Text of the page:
Cardholders’ Information at Citigroup Hacked
On May 10, 2011, Citigroup, a 200-year-old U.S. financial services institution with more than 200 million customer accounts in 160 countries, discovered a breach in their credit card information systems. Bank officials believed that about 200,000 credit cardholders, or 1 percent of its customers, were affected. Within 24 hours the company launched an internal investigation to determine the cause of the breach and to assess the significance of the damages. The investigation took 12 days to complete. The investigation concluded that names, account numbers, and e-mail addresses were exposed, but more sensitive data, such as Social Security numbers, credit card expiration dates, and the three-digit security code located on the back of the cards, were not accessed. It also discovered that more than 360,000 cardholder accounts, more than three times the originally estimated 100,000, had been breached. The bank alerted law enforcement agencies and customers. In a notification letter, mailed on or shortly after June 3, Citigroup reassured customers that they would not be held liable for fraudulent charges. The company also offered customers free identity theft protection assistance if they believed that they were a victim of improper use of their card or of identity theft. The bank also provided replacement cards, with new numbers. Public notification of the security breach occurred on June 9. Citigroup customers were outraged; not only at the security breach, but that it took the bank three weeks to notify them of the risk that criminals might be able to access their credit card information. Consumer advocates accused Citigroup of dragging its feet before notifying customers that some of the data had been compromised. “Every minute that passes after a hacker gains access to customers’ confidential information means a greater risk of both monetary and identity theft,” said Mandeep Khera, an executive at an online security firm. Khera said that Citigroup “had done a disservice to customers because of the delay.” In response, the bank reported that it had taken appropriate measures to protect certain customers by sending out an internal fraud alert to all those customers deemed at risk. The company did not disclose the criteria used to determine which customers were perceived as being at risk. A Citigroup spokesperson also explained that the figures provided were always rough estimates and the discrepancy regarding how many accounts were exposed could be attributed to an increase in the number of its credit card accounts and other factors. It was later reported that customers lost $2.7 million due to the cyberattack. The bank reimbursed customers for these losses. Once the breach was made public, Citigroup security experts joined federal authorities, including the Secret Service and the FBI, in continuing investigations into how the bank was attacked. They discovered that hackers had infiltrated a “garden variety” security hole in the company’s website for credit card users that was so common it was listed as one of the top 10 risks compiled by the Open Web Application Security Project. The New York Times reported that hackers had used a technique that allowed them to leapfrog from account to account on the Citi website by changing the numbers in the URLs that appeared after customers had entered valid usernames and passwords. The hackers wrote a script that automatically repeated the exercise tens of thousands of times. “That’s an easy attack to detect and they just didn’t do it,” said the chief executive officer of Aspect Security. “It’s really a common flaw.” Citi reported that it had implemented additional enhanced procedures to prevent similar incidents from happening in the future. Some security experts suggested that Citigroup’s response was reasonable. By discovering and investigating the breach internally and before making a public statement, the bank was able to report verified information to calm customers’ fears, especially for those whose data were not compromised. The Senate banking committee announced that it would hold hearings on data security prompted by Citigroup’s experience since this security breach followed other attacks, such as at Sony, RSA Security, and Lockheed Martin. A few days before the Citigroup attack, the International Monetary Fund reported that it had been hit by “a cybersecurity incident.” These attacks were fueling concerns among financial regulators and security experts that banks and other organizations were not doing enough to protect themselves and their customers and other stakeholders. In addition, the Federal Deposit Insurance Corporation, which regulates the nation’s banks, announced that it was pushing for stronger account security measures at those institutions. The agency also reported that it was “developing additional guidance to enhance authentication procedures when customers access their online accounts.” Unfortunately, three months later, Citigroup announced another security breach involving 92,400 customers at its Japanese unit. The cardholders’ names, account numbers, phone numbers, and birthdates were illegally sold to a third party.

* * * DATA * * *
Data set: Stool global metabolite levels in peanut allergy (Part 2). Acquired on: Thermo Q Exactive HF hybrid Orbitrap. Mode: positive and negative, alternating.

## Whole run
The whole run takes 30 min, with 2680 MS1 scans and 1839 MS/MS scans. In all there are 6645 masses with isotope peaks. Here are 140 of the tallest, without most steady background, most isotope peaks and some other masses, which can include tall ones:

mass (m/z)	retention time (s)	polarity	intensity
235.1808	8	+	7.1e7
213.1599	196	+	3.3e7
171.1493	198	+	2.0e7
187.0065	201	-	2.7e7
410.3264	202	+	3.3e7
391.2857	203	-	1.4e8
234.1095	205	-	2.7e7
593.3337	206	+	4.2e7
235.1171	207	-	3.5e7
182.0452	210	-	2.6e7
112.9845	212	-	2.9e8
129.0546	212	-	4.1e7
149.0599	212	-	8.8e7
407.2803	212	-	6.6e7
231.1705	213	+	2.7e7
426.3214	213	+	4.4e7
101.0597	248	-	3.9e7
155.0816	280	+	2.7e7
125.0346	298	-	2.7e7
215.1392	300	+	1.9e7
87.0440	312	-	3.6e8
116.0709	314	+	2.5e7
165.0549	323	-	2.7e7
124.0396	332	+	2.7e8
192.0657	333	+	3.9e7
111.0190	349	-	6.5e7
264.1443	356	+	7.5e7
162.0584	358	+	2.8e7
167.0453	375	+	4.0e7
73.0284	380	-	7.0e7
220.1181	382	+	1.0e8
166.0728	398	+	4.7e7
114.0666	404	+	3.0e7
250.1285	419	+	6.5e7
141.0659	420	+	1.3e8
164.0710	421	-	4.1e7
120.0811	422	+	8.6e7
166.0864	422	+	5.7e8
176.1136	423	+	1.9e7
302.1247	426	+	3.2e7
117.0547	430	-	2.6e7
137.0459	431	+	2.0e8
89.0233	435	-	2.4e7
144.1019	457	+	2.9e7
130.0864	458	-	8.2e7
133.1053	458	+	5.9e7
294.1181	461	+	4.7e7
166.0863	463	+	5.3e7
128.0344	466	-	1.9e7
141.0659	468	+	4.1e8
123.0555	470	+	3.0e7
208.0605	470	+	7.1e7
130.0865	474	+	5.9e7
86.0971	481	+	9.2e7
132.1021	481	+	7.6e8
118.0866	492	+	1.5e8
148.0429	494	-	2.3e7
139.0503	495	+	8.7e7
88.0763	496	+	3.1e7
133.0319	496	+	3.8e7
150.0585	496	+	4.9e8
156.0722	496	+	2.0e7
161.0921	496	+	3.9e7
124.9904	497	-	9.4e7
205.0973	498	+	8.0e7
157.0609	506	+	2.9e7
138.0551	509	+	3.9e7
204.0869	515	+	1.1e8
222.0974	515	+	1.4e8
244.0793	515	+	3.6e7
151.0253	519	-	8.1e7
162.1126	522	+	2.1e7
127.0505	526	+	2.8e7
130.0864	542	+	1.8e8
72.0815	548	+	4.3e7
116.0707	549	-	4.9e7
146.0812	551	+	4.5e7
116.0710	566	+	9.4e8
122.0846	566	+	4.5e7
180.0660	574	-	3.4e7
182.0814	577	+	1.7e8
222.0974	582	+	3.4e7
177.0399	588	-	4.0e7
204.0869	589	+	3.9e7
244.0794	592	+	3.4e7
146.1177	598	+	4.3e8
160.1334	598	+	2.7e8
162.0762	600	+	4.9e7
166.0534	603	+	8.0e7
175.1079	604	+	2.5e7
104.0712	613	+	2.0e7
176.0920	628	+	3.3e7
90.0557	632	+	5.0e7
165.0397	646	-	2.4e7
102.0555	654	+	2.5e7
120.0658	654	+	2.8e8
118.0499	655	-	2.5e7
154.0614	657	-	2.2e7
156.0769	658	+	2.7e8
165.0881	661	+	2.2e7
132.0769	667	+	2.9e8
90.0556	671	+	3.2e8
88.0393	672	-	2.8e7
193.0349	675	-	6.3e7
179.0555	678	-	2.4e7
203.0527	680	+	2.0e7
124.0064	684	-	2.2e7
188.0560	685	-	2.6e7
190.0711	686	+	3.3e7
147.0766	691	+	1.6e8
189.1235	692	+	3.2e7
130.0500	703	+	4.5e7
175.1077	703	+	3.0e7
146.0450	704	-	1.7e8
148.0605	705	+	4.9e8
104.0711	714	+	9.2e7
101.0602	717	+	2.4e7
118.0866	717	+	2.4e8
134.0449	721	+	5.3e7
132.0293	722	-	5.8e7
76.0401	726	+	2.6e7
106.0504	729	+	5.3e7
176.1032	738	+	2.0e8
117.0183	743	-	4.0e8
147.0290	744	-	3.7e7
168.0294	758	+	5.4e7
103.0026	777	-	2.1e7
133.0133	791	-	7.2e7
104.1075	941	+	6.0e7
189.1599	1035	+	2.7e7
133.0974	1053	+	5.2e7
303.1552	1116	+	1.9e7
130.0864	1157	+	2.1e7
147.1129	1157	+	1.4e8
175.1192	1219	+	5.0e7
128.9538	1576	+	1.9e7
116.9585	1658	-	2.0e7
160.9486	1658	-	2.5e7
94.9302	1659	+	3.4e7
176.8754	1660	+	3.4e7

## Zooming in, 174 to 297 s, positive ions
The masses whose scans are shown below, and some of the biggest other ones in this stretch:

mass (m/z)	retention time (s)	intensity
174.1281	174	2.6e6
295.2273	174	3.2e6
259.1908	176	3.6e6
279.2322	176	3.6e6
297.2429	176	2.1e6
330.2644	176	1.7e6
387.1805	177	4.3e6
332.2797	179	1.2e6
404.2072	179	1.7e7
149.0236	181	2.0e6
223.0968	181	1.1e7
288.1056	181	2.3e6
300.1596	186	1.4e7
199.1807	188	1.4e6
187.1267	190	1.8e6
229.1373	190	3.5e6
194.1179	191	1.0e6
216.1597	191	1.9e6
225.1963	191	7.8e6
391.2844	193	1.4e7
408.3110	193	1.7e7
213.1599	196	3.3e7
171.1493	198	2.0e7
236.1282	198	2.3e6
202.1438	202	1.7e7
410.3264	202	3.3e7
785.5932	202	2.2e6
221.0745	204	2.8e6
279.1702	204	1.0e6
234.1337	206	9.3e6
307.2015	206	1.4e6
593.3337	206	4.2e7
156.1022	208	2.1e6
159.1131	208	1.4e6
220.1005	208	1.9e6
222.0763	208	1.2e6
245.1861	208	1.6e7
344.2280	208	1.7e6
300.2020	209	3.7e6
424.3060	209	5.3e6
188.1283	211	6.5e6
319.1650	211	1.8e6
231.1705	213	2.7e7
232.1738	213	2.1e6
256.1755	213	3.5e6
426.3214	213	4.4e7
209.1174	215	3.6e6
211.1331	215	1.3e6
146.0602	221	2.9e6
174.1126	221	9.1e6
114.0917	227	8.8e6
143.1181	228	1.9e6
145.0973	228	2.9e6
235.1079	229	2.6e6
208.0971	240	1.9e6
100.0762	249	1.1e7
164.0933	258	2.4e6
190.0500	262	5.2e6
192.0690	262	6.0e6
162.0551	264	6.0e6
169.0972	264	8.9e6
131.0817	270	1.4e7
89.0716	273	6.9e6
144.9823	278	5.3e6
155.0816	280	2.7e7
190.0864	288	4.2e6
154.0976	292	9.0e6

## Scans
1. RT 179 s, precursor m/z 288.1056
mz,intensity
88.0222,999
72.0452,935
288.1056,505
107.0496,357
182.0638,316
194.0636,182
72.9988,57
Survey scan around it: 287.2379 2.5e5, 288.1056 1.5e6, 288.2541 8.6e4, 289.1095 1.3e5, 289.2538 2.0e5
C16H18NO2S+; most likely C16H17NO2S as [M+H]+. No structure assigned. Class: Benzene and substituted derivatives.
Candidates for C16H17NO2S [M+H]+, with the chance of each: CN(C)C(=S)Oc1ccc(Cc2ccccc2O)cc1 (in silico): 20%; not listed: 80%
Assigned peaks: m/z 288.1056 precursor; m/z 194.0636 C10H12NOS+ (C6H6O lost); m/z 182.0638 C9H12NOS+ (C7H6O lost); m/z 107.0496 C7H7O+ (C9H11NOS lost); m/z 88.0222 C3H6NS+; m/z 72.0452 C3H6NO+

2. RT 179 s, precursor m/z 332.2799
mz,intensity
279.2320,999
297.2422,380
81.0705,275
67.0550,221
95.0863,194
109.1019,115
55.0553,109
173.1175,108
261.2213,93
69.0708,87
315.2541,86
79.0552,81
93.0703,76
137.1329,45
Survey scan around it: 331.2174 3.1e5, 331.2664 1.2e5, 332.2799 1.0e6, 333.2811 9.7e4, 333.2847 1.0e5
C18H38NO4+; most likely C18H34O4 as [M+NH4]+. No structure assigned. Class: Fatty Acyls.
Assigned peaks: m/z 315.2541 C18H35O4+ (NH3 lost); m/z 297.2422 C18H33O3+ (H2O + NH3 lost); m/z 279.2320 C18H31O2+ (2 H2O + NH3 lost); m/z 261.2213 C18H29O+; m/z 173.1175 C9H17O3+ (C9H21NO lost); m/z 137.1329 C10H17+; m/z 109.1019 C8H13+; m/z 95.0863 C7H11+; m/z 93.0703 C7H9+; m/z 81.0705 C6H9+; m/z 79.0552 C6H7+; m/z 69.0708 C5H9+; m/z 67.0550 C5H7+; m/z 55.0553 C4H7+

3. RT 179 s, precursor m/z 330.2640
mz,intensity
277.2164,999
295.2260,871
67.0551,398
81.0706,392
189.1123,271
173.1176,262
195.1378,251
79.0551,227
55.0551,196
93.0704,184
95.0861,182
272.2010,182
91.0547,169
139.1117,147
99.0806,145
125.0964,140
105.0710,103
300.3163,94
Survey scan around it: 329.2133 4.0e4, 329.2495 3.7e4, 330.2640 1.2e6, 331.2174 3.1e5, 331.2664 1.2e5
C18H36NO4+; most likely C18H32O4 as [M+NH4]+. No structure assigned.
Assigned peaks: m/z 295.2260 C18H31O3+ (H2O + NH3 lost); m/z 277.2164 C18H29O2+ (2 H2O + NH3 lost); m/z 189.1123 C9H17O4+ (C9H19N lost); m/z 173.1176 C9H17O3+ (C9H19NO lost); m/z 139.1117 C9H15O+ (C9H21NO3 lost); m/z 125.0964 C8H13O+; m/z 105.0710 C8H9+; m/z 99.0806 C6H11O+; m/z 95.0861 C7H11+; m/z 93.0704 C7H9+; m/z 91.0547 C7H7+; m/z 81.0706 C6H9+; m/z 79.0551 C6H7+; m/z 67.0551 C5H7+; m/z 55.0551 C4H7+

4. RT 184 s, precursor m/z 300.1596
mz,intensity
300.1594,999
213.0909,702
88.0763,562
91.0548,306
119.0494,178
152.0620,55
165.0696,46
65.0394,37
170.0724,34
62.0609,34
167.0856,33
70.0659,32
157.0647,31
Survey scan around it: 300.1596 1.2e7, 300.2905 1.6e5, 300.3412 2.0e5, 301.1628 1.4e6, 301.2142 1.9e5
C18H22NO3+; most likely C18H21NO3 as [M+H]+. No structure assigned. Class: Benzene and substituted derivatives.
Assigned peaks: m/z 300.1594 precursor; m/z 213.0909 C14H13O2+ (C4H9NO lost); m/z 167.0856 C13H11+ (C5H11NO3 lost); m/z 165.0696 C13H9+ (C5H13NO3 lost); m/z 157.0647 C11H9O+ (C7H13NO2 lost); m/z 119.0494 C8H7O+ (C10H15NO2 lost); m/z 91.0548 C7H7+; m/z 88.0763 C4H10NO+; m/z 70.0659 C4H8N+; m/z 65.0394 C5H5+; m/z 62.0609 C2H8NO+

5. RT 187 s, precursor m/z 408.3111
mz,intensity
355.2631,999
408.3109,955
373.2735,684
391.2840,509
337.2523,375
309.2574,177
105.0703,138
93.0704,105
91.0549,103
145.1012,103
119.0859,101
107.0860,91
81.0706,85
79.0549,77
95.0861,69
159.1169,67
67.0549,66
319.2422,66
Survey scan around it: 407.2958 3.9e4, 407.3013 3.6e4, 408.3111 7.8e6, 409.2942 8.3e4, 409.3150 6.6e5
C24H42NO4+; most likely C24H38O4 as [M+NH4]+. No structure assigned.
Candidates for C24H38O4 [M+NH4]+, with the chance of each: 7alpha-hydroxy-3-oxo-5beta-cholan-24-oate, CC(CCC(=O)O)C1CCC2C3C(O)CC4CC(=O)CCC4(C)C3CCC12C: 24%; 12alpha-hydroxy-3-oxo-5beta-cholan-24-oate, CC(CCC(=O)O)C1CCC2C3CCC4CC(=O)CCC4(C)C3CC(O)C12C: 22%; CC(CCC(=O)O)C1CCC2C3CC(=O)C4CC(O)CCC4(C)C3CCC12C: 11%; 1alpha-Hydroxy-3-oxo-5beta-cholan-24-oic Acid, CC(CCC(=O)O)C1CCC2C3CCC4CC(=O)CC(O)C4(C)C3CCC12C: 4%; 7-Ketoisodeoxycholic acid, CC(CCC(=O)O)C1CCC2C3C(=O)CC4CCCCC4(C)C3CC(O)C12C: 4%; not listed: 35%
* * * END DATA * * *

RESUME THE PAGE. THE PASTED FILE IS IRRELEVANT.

1. Did Citigroup act quickly enough to inform customers of potential vulnerabilities to customers’ funds and identities, or should the bank have waited, as it did, until the internal investigation was completed?
2. If you were a credit card customer, would you feel secure that banks, such as Citi, are adequately protecting your personal information and guarding against criminals accessing your money or stealing your identity?
3. What role should government play in protecting individuals against hackers acquiring sensitive personal information, or should this remain the responsibility of the companys storing the information?
4. Are hacking incidents simply a way of life in the information age or should our sensitive, personal information be better protected?